If closely observed there is almost same situation here where Michael made the post on the webpage forum mentioning that reasonable offers are considered via email to which Ralph replied and enquired about the price of the car. However, the intention to sell was already made clear by Michael in the forum post itself therefore the only point to be answered was the price of the car against the inquiry made by Ralph, which he did answer to which Ralph replied not to sell the car to anyone else and that he will contact Michael again. The statement so made by Ralph shows a certainty about buying the interest in the deal but is uncertain about the time period during which he will execute the contract. However, he wanted to be sure of his financial stabilities but he could have mentioned the same to Michael so that his intention to buy the car could be of more surety. On the other hand, when Michael commented about selling the car on Jack’s post he made an offer to Jack, to which he replied by commenting about the price and sending an email. Although he made a counter offer followed by a series of negotiations between them to which the final acceptance to sell the car for $ 32,500 to which, Michael agreed unlike the case of Hyde v Wrench,[2]in which the counter proposal made by the defendant about the price of the farm was rejected by the plaintiff but later on agreed under the dame offered price to which then the offeror refused. It was decided in the case that once a counter proposal has been accepted or rejected, the original offer stands to be void and so was applicable here in the case of Michael and Jack where the initial offer of $34,000 was countered by Michael with an amount of $33,000 which was further countered by Jack to a final amount of $32,500 which was finally accepted by Michael.

Although, an additional issue involved in the case study is regarding the validity of such acceptance made by Michael against the offer of Jack and the email from Ralph. According to the Postal Acceptance Rule created in the case of Adam v Lindsell,[3] it was decided by the court that the acceptance would be considered once the mail has been sent from the acceptor and not then, when it will be received by the offeror. So, here once Ralph sent the email on 13 February, the offer to sell the car for $31,000 made by Michael was accepted once he sent the email. Now, the point that Michael read the email after he confirmed his deal with Jack stands void and thus the agreement to sell the car between Michael and Jack stands void and Michael can’t be held liable to sell the car to Jack as a matter of fact that the acceptance made by Ralph was prior to that the acceptance done between Michael and Jack. Also, article 11 of the Electronic Transaction Act 1999,[4] discusses about the formation and validity of contracts and it clearly mentions that the validity or the enforceability of the contract cannot be challenged on the mere ground that a data message was use for the said purpose.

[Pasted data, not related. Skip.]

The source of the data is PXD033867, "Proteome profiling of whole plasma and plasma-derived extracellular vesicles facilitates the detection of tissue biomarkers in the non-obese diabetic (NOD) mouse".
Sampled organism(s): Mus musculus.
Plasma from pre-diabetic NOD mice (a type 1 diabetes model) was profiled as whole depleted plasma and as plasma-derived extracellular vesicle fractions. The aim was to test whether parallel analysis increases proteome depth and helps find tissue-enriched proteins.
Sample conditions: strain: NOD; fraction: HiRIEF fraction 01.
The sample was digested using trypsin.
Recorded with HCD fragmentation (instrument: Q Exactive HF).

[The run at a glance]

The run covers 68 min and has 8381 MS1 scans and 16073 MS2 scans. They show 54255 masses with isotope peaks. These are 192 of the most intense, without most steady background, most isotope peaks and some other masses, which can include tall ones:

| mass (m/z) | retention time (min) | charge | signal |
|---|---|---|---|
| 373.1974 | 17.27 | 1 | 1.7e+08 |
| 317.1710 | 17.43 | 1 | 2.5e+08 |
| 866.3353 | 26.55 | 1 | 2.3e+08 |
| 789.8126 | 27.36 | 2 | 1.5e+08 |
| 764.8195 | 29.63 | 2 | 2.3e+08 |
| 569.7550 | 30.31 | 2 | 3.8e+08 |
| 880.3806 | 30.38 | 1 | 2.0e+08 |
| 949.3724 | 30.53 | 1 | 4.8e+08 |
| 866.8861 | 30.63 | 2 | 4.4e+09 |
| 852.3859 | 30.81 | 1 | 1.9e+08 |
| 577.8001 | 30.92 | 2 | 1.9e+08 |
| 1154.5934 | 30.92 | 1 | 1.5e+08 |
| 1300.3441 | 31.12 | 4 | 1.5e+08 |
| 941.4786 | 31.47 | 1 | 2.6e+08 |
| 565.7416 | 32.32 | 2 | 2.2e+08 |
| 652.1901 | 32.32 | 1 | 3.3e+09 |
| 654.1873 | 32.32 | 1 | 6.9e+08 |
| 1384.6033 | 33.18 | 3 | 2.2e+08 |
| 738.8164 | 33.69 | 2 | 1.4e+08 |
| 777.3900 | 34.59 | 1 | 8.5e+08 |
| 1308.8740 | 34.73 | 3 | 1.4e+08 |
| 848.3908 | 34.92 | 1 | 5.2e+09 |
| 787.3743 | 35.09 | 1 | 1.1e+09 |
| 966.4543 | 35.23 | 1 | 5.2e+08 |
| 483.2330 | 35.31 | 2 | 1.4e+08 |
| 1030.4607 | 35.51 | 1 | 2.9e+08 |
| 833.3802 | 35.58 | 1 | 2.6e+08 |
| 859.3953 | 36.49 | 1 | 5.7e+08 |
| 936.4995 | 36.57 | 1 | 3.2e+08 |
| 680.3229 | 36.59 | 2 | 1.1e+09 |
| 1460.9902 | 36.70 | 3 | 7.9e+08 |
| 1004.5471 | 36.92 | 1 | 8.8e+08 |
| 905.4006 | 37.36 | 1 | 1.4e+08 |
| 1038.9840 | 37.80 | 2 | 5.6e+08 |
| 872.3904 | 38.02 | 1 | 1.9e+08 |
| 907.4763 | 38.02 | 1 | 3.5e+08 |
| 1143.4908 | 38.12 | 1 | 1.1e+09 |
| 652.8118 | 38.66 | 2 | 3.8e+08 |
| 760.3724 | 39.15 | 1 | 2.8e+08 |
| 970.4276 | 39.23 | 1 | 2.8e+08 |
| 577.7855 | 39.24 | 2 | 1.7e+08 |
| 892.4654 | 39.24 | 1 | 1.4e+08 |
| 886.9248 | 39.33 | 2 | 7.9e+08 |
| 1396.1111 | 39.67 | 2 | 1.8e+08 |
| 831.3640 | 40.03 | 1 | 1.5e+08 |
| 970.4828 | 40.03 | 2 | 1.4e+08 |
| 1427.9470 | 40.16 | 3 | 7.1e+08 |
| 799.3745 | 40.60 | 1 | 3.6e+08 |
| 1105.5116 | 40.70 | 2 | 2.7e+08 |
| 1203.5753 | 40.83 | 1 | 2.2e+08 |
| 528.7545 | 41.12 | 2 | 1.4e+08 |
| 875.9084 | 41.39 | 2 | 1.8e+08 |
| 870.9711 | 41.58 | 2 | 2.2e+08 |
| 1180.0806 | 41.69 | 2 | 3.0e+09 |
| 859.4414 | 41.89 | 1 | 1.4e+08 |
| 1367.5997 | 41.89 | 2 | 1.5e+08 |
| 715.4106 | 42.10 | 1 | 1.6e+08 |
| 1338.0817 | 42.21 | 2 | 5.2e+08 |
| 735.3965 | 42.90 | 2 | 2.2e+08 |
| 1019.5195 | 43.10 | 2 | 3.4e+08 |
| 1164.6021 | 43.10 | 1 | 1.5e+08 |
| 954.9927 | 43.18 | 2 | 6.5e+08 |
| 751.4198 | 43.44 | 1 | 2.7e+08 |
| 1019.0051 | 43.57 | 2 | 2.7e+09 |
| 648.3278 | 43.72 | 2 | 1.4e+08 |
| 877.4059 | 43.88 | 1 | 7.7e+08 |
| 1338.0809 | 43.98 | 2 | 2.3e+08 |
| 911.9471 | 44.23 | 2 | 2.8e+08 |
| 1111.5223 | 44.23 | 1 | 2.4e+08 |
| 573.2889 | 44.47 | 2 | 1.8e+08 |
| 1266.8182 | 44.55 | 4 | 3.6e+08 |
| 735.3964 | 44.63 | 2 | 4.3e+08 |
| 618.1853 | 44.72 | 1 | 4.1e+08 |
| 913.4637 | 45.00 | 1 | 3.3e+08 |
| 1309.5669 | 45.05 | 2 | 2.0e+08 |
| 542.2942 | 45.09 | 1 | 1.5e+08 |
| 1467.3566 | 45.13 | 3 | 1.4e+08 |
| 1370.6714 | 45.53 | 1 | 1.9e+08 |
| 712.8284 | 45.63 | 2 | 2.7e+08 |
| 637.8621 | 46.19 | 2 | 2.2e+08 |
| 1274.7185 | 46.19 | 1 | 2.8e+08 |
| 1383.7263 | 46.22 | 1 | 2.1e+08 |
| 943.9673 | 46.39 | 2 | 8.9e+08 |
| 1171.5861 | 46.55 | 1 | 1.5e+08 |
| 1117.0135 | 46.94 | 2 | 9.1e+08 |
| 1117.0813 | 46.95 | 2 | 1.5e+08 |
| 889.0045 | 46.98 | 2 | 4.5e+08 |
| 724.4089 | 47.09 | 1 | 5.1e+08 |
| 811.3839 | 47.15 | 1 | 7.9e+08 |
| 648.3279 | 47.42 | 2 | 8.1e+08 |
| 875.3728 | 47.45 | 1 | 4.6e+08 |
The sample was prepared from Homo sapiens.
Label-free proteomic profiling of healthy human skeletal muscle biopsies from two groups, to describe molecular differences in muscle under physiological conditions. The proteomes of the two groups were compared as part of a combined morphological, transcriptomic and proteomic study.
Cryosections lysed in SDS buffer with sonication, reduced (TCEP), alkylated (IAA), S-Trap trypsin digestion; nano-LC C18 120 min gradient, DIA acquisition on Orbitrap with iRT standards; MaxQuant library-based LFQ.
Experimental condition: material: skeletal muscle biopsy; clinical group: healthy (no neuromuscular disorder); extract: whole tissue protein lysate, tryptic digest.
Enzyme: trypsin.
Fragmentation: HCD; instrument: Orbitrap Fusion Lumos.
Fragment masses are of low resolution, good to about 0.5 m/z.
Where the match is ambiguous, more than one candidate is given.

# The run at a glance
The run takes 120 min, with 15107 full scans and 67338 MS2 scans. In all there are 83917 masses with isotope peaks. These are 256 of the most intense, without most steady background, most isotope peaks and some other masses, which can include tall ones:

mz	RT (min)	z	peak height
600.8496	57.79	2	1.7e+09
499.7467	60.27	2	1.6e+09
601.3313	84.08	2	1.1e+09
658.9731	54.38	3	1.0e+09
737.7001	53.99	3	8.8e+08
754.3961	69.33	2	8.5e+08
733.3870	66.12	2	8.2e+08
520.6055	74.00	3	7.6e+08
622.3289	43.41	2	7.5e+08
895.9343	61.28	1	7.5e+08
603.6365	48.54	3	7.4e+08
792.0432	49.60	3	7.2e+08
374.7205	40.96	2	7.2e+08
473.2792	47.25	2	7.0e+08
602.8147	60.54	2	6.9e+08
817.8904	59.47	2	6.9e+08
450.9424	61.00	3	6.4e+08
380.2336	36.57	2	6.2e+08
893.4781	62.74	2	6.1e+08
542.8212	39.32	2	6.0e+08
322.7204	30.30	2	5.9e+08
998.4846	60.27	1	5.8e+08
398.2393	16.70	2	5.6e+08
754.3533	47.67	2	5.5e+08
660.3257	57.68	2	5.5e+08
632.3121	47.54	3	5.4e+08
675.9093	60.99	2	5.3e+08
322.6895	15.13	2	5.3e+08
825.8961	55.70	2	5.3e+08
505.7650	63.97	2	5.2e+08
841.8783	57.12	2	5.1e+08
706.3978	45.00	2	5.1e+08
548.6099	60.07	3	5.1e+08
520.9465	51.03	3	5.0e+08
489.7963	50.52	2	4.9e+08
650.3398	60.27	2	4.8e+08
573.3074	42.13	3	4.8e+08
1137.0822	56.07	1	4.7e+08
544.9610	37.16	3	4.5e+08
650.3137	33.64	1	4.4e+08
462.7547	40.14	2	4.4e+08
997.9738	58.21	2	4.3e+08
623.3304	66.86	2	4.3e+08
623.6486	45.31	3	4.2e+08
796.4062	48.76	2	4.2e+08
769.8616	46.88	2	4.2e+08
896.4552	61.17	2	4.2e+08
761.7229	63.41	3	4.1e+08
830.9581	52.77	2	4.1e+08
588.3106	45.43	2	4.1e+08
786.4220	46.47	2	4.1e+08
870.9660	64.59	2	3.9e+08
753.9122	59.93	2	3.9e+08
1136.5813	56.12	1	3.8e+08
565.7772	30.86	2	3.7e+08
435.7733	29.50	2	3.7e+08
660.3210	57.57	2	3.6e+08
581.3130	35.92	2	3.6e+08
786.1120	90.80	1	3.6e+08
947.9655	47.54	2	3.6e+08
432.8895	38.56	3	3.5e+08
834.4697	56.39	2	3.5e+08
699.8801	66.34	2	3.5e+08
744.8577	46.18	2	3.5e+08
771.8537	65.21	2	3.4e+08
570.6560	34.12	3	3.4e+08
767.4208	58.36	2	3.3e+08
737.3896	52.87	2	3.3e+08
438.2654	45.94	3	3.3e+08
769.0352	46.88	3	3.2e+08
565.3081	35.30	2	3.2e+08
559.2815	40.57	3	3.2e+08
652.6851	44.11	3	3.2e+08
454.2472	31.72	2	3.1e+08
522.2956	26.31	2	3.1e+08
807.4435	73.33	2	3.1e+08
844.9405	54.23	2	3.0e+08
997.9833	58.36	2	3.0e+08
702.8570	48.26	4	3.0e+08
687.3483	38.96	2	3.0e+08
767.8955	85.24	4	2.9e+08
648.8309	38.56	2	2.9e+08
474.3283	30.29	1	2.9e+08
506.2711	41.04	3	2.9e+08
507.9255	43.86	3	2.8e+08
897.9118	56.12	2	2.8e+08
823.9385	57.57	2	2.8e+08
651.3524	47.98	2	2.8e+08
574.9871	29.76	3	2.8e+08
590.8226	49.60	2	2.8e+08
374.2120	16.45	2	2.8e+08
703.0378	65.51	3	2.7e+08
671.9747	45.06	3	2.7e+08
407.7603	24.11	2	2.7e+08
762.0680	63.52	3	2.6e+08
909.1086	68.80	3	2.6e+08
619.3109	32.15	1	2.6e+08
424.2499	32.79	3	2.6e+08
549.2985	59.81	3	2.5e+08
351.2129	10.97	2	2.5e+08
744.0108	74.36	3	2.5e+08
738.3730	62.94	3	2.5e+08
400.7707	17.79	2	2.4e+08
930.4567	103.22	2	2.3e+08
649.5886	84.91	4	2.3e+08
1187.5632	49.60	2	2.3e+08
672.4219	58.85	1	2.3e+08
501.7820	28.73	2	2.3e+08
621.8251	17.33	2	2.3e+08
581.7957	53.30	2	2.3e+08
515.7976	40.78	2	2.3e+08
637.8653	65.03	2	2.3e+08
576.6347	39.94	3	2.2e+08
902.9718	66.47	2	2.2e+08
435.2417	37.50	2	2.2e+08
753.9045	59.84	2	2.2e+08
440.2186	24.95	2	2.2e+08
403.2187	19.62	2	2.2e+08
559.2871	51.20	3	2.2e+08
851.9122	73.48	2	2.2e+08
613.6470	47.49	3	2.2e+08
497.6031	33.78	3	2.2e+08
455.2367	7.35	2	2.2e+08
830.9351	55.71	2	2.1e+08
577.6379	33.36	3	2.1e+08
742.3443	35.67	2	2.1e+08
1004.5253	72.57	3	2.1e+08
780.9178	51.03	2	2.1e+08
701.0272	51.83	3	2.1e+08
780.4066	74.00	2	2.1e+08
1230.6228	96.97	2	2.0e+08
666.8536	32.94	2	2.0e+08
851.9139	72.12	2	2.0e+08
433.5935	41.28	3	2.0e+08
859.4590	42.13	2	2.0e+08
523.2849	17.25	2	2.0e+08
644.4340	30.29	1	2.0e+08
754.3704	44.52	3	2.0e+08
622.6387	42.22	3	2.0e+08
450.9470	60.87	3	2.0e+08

Conclusion

Therefore, after considering all the facts, precedents and legislations mentioned above, it can be evidently concluded that Michael could be held liable by Ralph against not selling the car to him, since the acceptance received by Michael on 13 February from both Ralph and Jack could be considered and are valid but since the previous offer to sell the car was with Ralph, the acceptance made by him would be considered prior to that made by Jack despite of the fact that the agreement with Ralph initiated through invitation to treat and the agreement through Jack was a direct offer made by Michael to sell his car.

References for Contract Law

Cases

Adam v Lindsell (1818) B & Ald 681

Harvey v Facey (1893) AC 552

Hyde v Wrench (1840) 3 Beav 334

Legislations

Electronic Transaction Act 1999 (Cth)

[1] Harvey v Facey (1893) AC 552

[2] Hyde v Wrench (1840) 3 Beav 334

[3] Adam v Lindsell (1818) B & Ald 681

[4] Electronic Transaction Act 1999 (Cth)